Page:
When my children were younger, one of their favorite TV shows was the remarkable Ned’S Declassified School Survival Guide. It’s not a perfect show, but I always enjoyed watching the adventures of Ned, his friends, his enemies, his crushes, and the various hapless adults who inhabited his middle school. Ned and his friends formed a joyful learning community in the midst of a very stereotypical, 20th-century style teaching factory … and, quite frequently, the seemingly hapless adults worked bravely within the confines of the factory system to make it more of an authentic community, too. Plus, I loved the Guide, which Ned created, edited, and used as a reference for himself and his friends as they navigated those treacherous waters of early adolescence.
I thought about the show, the community, and the Guide a lot on Thursday as I was driving from home to Buffalo. My favorite-and-only 11-year-old is spending a few days with a friend of his, so I dropped him off with the family (and discovered some amazing connections!) around 9:00. By 9:30 I was ready to hit the road, and I took a quick look at the Map app on my phone, just to make sure that it and the GPS unit in the car agreed on the best route.
They didn’t. So … what do you do when two Guides offer conflicting information?
In this case, I opted to go with the more familiar route: I-95 north to Washington, DC, then the Beltway, then I-270 to the Pennsylvania Turnpike. From there, a couple of options were possible; would I choose the scenic route on small state highways or the longer, all-Interstate route through Pittsburgh and Erie? Either way, it should be about a 12-hour drive for me.
16 hours later, I arrived in Buffalo.
There was road construction and an accident at the North Carolina-Virginia border, and that caused one hour’s delay. And that brought us to Quantico not at the 3:00 time I’d planned, but at 4:00, when DC rush hour begins in earnest. 3 hours and 30 miles later, as I left the DC metro area, I faced a long, but uneventful rest of the journey.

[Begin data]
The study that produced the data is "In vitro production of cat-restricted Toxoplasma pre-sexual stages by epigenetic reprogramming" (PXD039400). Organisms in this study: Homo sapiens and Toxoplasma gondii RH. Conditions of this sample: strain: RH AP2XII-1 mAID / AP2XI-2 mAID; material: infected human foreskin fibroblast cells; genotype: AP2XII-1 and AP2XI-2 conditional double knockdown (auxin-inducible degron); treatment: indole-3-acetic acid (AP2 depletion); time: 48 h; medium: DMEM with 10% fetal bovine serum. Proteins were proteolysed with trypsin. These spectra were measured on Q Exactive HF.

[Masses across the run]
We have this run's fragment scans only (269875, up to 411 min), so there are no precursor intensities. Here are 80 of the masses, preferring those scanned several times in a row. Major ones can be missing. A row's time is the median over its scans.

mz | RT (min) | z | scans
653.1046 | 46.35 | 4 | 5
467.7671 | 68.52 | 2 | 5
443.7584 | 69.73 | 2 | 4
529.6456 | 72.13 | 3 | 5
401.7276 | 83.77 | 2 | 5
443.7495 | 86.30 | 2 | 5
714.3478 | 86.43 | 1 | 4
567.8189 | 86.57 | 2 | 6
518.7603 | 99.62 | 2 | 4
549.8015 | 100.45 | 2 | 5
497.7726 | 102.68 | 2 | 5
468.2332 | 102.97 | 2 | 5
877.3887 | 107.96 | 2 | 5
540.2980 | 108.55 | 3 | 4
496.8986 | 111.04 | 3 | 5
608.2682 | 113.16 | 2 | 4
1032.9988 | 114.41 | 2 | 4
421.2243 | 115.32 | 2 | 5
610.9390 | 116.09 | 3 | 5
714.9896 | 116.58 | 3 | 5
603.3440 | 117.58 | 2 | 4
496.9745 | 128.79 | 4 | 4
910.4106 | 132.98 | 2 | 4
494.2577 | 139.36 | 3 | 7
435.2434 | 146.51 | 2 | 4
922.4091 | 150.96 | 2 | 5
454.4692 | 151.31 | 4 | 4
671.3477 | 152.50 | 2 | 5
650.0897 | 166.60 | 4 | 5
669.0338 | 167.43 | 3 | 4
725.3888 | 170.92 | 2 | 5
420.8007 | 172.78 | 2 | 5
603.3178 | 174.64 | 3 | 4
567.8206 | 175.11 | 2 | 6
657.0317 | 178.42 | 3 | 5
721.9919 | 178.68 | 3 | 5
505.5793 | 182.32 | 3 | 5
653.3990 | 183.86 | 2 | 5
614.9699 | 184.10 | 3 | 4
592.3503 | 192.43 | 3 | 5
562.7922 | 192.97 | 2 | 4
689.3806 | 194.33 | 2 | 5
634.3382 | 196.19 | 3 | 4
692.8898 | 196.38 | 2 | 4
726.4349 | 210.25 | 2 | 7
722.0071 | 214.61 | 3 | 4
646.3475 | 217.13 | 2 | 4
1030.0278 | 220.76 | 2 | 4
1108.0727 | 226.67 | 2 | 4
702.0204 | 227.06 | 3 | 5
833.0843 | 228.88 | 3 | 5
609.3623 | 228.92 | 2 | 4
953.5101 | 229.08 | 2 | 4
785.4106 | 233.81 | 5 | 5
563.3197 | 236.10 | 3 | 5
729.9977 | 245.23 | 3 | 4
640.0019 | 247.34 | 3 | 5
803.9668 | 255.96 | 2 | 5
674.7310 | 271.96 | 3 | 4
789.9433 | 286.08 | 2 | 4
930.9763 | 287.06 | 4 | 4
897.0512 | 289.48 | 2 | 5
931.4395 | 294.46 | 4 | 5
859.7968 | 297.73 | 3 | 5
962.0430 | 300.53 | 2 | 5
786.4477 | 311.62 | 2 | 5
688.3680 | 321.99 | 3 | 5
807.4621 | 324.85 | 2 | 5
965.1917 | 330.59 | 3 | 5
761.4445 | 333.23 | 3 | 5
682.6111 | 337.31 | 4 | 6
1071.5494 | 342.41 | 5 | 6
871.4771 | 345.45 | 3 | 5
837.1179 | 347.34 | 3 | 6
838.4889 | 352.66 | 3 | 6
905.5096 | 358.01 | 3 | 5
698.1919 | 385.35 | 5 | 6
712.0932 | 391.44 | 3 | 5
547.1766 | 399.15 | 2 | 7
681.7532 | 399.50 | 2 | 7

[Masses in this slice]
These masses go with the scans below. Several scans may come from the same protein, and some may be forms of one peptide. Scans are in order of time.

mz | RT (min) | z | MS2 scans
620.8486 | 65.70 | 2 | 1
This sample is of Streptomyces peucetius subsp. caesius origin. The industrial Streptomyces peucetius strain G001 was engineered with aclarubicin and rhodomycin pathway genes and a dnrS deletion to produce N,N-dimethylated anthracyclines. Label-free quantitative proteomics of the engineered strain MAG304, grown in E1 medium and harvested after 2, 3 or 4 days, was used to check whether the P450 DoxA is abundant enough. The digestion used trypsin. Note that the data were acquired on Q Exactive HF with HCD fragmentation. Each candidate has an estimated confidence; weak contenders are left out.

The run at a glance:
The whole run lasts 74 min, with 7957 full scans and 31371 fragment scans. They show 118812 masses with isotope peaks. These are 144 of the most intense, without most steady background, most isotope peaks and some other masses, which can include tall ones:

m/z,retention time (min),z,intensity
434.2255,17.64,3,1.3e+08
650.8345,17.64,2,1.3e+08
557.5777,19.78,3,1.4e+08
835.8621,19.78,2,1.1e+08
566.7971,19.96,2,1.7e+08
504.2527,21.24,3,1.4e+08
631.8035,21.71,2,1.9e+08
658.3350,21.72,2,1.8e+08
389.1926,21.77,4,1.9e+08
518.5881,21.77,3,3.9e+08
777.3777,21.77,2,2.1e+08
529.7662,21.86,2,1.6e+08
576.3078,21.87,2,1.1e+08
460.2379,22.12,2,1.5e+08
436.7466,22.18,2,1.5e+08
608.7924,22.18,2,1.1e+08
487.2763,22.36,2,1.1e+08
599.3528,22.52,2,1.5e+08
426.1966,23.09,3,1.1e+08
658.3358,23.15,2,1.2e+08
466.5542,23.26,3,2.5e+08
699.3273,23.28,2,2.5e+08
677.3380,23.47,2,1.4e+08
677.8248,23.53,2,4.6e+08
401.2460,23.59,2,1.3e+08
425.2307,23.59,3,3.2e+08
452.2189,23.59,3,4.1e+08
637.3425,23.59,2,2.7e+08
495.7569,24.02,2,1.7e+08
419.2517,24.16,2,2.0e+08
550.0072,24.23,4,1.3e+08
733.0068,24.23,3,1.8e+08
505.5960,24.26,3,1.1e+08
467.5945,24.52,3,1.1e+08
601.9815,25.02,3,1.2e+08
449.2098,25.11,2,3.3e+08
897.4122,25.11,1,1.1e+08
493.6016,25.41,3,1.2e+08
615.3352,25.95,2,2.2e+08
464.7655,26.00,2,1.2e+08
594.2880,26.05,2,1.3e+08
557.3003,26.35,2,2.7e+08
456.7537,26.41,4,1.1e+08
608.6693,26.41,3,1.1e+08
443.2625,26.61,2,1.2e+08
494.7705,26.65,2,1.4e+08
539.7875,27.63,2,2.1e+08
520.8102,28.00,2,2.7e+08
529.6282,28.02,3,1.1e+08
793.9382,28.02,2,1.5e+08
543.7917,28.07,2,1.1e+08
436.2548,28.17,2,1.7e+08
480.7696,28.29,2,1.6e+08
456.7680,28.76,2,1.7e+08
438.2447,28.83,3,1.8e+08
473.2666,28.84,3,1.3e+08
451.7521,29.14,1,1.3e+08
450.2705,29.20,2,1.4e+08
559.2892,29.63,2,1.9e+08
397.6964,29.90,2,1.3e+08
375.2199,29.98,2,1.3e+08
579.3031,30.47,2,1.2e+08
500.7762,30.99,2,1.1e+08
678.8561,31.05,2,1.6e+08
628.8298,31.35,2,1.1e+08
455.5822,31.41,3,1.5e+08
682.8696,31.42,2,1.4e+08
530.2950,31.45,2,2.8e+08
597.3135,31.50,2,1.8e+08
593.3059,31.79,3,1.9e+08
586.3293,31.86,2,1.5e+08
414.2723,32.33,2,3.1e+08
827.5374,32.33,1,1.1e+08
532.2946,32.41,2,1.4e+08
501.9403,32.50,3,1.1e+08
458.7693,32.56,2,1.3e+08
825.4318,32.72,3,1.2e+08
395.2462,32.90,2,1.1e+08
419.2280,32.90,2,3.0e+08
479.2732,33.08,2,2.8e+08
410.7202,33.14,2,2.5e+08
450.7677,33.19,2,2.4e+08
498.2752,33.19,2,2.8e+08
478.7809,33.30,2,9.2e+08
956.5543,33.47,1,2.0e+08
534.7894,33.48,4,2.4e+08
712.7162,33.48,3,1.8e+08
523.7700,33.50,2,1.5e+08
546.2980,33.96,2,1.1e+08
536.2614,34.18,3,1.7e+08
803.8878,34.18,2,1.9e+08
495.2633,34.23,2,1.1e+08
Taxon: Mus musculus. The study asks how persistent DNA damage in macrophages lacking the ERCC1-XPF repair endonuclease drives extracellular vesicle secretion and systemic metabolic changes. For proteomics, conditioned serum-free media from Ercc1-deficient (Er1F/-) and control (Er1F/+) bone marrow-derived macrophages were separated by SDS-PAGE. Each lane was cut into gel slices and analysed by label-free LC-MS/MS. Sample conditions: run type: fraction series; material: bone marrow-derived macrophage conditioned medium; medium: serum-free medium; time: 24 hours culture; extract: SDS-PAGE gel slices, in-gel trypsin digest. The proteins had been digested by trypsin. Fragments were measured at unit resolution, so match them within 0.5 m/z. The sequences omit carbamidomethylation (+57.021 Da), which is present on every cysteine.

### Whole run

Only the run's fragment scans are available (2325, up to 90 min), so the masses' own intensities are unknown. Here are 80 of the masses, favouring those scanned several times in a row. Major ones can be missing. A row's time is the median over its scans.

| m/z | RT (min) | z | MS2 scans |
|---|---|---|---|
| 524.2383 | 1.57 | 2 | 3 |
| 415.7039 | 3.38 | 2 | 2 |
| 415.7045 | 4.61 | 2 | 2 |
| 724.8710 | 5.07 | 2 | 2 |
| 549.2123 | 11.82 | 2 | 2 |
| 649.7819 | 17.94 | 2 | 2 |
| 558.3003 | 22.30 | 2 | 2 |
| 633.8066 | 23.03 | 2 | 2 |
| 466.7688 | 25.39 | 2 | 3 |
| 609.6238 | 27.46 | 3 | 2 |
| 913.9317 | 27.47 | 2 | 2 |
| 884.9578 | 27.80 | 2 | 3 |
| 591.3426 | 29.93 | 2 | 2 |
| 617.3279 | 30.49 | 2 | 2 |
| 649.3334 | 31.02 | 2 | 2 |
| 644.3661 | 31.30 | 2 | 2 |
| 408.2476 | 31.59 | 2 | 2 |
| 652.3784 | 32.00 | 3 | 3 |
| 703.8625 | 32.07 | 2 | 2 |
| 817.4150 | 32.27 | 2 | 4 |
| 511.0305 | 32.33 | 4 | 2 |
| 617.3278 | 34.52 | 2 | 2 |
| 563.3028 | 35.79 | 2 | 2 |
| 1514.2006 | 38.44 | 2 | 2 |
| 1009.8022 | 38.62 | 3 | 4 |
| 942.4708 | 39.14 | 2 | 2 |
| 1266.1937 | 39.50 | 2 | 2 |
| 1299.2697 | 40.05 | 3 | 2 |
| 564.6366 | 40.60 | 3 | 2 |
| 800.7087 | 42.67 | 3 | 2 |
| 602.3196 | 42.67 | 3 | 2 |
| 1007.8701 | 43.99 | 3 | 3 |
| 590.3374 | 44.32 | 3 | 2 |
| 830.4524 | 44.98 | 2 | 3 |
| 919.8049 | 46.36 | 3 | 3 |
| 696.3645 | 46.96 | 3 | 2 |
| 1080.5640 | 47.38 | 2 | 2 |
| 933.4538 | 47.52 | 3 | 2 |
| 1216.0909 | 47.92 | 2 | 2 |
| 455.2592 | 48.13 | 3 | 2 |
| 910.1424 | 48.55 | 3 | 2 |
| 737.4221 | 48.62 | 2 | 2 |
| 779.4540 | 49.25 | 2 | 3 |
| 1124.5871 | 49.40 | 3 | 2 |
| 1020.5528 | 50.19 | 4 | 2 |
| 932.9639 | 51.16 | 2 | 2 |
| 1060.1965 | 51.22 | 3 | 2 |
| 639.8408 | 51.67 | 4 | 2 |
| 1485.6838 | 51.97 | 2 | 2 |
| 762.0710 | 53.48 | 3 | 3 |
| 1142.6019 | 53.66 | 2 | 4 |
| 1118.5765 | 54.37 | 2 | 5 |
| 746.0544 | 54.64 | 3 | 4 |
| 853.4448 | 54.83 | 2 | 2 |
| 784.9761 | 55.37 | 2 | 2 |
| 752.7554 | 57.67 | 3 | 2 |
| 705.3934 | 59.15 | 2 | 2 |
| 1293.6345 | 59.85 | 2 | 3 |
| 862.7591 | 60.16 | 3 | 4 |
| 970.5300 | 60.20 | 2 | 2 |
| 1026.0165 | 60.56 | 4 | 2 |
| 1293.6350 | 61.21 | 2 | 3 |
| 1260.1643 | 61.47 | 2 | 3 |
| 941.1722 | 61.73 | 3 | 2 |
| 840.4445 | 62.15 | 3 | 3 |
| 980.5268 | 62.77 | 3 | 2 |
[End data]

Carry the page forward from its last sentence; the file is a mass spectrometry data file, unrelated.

Was it a mistake? It certainly wasn’t perfect … but in the end, I think it was exactly what I needed for the journey up. I’ll be going home by another road, but I needed to take this one on the way. Driving through Richmond, I had an insight about Tres Columnae Project subscription pricing for schools and groups … one that never would have happened otherwise. Driving through Pittsburgh, I remembered a family connection I need to make. And when I arrived in Buffalo, where I’m sitting on the university campus, finishing this post, there was just enough time for a brief sleep, connection with my amazing co-panelists, and a wonderful breakfast before we headed over to the conference. It looks like there will be many opportunities for connections, and for building joyful communities, during the sessions and discussions.
And those connections, especially the unplanned and unforeseen ones, are important. I’m writing this post on a mobile app, so links are difficult … but the Google+ thread about yesterday’s post is powerful, and you should take a look at it if you haven’t. As you do, think about the power of overcooked soup (as Diana describes it) and the power of unexpected reconnections.
While factory schools and factory textbooks are all about minimizing disruptions, the power of learning (and of true social and economic change) comes when we allow time and space for them, when we examine them carefully, not dismissing them out of hand. What new opportunities, disguised as problems or pitfalls, will you and I face today? And how will we use them to build meaning, purpose, and joyful community?